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Power

As a police officer, you can tap an extensive resource network to help resolve an uncomfortable situation, or even to make a bad situation a little better. For example, you can stay with a panicked driver until a tow truck removes her broken-down car from an expressway ramp. You can support a domestic violence victim while she removes her belongings from a home where she is in danger. You can even retrieve a stuffed animal from your patrol car's trunk, and gently hand it to a frightened child who has just experienced a fire in his home. If the home is too damaged to be habitable, you can contact relatives or your city's Child Protective Services Division to make sure the child has a place to stay.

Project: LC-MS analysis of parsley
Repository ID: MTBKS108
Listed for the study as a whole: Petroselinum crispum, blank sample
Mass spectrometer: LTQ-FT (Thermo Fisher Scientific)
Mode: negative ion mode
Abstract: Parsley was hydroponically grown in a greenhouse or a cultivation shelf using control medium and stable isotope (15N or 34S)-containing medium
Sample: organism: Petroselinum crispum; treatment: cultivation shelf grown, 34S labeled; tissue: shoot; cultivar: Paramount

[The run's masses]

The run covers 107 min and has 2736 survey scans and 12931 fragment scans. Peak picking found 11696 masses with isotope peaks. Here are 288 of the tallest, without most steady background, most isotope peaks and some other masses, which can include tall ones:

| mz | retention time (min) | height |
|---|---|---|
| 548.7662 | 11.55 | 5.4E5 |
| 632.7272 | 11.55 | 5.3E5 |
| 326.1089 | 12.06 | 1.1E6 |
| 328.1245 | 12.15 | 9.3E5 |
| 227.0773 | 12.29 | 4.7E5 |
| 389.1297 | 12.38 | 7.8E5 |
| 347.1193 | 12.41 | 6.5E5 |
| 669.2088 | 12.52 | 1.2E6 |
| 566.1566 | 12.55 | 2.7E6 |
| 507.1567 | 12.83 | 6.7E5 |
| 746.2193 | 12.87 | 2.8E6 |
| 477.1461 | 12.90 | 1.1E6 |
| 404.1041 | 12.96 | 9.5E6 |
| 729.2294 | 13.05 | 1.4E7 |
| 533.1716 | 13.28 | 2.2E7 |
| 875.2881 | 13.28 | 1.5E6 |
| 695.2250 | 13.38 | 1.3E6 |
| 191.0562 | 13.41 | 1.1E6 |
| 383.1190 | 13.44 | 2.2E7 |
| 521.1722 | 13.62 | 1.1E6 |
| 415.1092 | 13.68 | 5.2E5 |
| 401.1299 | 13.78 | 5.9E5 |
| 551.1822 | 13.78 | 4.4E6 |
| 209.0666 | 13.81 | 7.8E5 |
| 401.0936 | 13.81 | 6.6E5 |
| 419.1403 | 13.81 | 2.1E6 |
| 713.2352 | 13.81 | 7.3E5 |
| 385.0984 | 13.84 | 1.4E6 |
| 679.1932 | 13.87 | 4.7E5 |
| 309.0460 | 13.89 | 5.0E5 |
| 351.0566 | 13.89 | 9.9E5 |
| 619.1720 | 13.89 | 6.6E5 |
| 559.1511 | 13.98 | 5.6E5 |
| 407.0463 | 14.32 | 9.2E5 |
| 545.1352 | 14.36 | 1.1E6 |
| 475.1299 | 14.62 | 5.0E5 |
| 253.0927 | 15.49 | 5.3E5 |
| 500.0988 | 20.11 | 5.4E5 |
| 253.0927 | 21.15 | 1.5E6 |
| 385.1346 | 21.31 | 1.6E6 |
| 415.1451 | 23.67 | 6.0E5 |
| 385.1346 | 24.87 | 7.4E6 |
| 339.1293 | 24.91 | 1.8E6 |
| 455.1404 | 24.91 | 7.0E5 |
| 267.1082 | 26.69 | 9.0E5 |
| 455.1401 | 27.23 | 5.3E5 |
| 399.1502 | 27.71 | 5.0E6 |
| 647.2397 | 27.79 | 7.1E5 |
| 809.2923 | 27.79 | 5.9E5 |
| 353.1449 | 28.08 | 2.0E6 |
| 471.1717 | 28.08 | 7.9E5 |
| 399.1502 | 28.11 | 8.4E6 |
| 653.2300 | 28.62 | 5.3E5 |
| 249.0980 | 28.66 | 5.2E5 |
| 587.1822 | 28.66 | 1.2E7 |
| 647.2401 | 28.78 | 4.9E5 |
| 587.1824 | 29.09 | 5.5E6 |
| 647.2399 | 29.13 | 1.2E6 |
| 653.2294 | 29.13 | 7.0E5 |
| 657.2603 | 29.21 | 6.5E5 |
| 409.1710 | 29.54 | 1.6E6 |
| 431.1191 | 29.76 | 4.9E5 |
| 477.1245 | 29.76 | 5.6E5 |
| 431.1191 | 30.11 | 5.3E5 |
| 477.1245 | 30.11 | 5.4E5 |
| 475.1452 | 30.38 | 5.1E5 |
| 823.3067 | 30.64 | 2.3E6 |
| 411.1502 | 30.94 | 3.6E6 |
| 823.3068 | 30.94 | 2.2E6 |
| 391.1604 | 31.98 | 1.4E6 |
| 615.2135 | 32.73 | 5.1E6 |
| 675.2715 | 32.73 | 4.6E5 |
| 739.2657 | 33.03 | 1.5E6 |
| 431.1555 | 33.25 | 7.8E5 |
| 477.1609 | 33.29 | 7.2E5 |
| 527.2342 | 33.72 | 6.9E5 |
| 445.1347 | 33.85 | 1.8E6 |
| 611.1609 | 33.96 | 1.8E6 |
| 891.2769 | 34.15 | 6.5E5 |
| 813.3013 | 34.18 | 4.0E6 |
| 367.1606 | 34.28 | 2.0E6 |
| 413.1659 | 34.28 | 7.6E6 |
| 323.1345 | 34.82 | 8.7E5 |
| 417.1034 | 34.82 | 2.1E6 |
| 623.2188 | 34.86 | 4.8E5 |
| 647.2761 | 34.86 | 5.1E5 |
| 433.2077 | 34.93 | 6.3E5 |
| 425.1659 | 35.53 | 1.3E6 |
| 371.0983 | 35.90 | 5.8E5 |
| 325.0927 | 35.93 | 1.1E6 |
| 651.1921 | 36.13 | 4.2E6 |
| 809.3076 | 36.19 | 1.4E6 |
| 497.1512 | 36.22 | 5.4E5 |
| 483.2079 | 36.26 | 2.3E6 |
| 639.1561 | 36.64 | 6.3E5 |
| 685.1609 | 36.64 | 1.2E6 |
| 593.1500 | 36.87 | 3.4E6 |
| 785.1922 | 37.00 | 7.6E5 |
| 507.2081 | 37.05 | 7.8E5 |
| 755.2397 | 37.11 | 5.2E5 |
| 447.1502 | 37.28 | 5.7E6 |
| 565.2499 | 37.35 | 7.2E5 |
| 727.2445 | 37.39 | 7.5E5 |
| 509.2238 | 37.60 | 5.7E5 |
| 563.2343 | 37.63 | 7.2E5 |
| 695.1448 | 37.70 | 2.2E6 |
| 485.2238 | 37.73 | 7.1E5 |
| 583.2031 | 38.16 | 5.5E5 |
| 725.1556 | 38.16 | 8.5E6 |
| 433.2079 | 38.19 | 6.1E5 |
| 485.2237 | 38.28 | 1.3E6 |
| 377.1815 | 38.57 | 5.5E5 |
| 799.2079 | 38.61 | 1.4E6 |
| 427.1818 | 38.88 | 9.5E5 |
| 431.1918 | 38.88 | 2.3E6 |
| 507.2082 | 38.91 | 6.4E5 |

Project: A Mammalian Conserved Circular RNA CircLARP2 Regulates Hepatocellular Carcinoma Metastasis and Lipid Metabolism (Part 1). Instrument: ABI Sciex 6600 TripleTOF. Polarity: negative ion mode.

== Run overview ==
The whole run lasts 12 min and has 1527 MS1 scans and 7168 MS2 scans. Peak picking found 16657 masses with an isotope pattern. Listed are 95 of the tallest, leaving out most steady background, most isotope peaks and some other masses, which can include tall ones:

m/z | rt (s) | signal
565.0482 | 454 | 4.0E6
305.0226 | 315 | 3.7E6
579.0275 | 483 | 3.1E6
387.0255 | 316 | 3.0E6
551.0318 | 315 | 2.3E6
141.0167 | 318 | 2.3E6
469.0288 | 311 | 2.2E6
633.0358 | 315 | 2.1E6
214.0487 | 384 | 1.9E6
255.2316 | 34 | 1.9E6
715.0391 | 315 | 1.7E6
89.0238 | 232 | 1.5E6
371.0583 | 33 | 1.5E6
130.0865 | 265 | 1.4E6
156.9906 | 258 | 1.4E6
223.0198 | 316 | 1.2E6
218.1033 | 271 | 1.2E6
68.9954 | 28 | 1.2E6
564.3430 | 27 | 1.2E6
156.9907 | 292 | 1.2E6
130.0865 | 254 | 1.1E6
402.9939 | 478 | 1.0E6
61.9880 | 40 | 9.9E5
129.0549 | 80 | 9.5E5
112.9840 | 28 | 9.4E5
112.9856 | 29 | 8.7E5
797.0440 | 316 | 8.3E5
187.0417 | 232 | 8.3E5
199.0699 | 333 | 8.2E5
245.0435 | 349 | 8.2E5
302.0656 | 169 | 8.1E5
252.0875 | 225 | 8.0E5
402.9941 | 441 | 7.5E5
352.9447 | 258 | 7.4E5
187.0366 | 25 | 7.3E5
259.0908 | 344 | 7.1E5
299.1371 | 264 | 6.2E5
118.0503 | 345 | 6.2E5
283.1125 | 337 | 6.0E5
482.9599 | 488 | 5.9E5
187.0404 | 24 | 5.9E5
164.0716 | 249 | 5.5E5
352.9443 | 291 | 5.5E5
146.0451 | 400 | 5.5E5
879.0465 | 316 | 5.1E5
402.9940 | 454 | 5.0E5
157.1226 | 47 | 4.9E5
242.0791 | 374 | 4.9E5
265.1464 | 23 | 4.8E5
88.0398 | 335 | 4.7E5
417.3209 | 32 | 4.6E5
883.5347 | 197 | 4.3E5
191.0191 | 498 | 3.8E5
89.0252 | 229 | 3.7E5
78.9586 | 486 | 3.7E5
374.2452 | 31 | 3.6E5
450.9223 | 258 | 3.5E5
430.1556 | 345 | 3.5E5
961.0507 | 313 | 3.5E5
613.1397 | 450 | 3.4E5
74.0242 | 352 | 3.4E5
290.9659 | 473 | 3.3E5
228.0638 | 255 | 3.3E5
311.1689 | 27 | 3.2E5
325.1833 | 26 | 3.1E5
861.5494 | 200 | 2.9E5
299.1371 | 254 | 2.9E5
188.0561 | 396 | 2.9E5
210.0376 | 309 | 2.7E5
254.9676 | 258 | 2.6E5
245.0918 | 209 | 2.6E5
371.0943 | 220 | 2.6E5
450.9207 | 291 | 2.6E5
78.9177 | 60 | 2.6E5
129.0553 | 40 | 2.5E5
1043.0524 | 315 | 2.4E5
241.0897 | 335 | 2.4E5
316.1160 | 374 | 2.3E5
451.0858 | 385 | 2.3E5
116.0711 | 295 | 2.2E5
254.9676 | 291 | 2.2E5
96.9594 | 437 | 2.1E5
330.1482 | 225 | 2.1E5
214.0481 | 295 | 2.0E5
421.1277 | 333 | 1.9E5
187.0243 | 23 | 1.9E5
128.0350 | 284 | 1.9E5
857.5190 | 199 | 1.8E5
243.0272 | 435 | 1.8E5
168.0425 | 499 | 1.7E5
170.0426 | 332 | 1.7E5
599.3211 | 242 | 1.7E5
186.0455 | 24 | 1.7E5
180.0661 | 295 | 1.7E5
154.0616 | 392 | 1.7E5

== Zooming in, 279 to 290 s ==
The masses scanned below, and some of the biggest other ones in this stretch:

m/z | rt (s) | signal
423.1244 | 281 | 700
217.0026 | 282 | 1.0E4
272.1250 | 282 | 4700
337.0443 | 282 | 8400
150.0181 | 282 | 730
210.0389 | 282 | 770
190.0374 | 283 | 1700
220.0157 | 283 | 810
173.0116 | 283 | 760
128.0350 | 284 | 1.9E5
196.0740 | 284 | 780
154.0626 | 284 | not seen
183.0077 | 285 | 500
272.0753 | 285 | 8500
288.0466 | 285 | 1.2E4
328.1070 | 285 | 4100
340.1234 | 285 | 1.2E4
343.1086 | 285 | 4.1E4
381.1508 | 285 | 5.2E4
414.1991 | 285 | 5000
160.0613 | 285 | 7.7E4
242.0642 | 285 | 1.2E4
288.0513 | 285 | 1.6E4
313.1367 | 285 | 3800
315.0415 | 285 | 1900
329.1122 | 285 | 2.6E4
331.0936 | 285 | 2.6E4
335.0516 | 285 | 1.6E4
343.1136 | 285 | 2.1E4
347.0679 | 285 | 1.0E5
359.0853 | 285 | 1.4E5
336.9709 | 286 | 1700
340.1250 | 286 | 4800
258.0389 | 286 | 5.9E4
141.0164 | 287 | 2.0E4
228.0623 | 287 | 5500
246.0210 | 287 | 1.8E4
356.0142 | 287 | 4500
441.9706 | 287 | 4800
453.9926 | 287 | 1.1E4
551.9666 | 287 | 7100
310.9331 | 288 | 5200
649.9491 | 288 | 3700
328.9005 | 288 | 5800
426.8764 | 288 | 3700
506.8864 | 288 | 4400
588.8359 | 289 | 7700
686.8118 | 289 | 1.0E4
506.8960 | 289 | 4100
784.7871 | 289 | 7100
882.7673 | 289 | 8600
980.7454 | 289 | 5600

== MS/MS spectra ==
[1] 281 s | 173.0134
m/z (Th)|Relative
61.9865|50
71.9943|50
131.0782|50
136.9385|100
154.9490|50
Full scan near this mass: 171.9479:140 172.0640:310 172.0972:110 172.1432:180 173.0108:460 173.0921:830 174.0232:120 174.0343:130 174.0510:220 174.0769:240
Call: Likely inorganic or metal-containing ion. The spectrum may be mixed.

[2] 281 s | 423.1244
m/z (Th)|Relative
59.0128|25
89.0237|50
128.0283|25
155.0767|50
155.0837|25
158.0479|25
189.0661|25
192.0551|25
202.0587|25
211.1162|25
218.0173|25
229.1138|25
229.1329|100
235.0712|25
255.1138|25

However, power also has an ugly side. Abusing your power can lead to all sorts of nasty consequences, including your possible dismissal from your job or even criminal charges. For example, you can't use that power to overlook a serious traffic violation for the mayor's son. You can't demand some form of compensation so you'll keep quiet about an illegal gambling operation in your district. Ever heard of blackmail or extortion? And don't even think about dipping into the evidence room. Here's the bottom line: You cannot abuse your power for illegal purposes or for personal gain, or in a manner that violates your oath to the citizens you protect. It's just not worth the risk, and it's the wrong thing to do.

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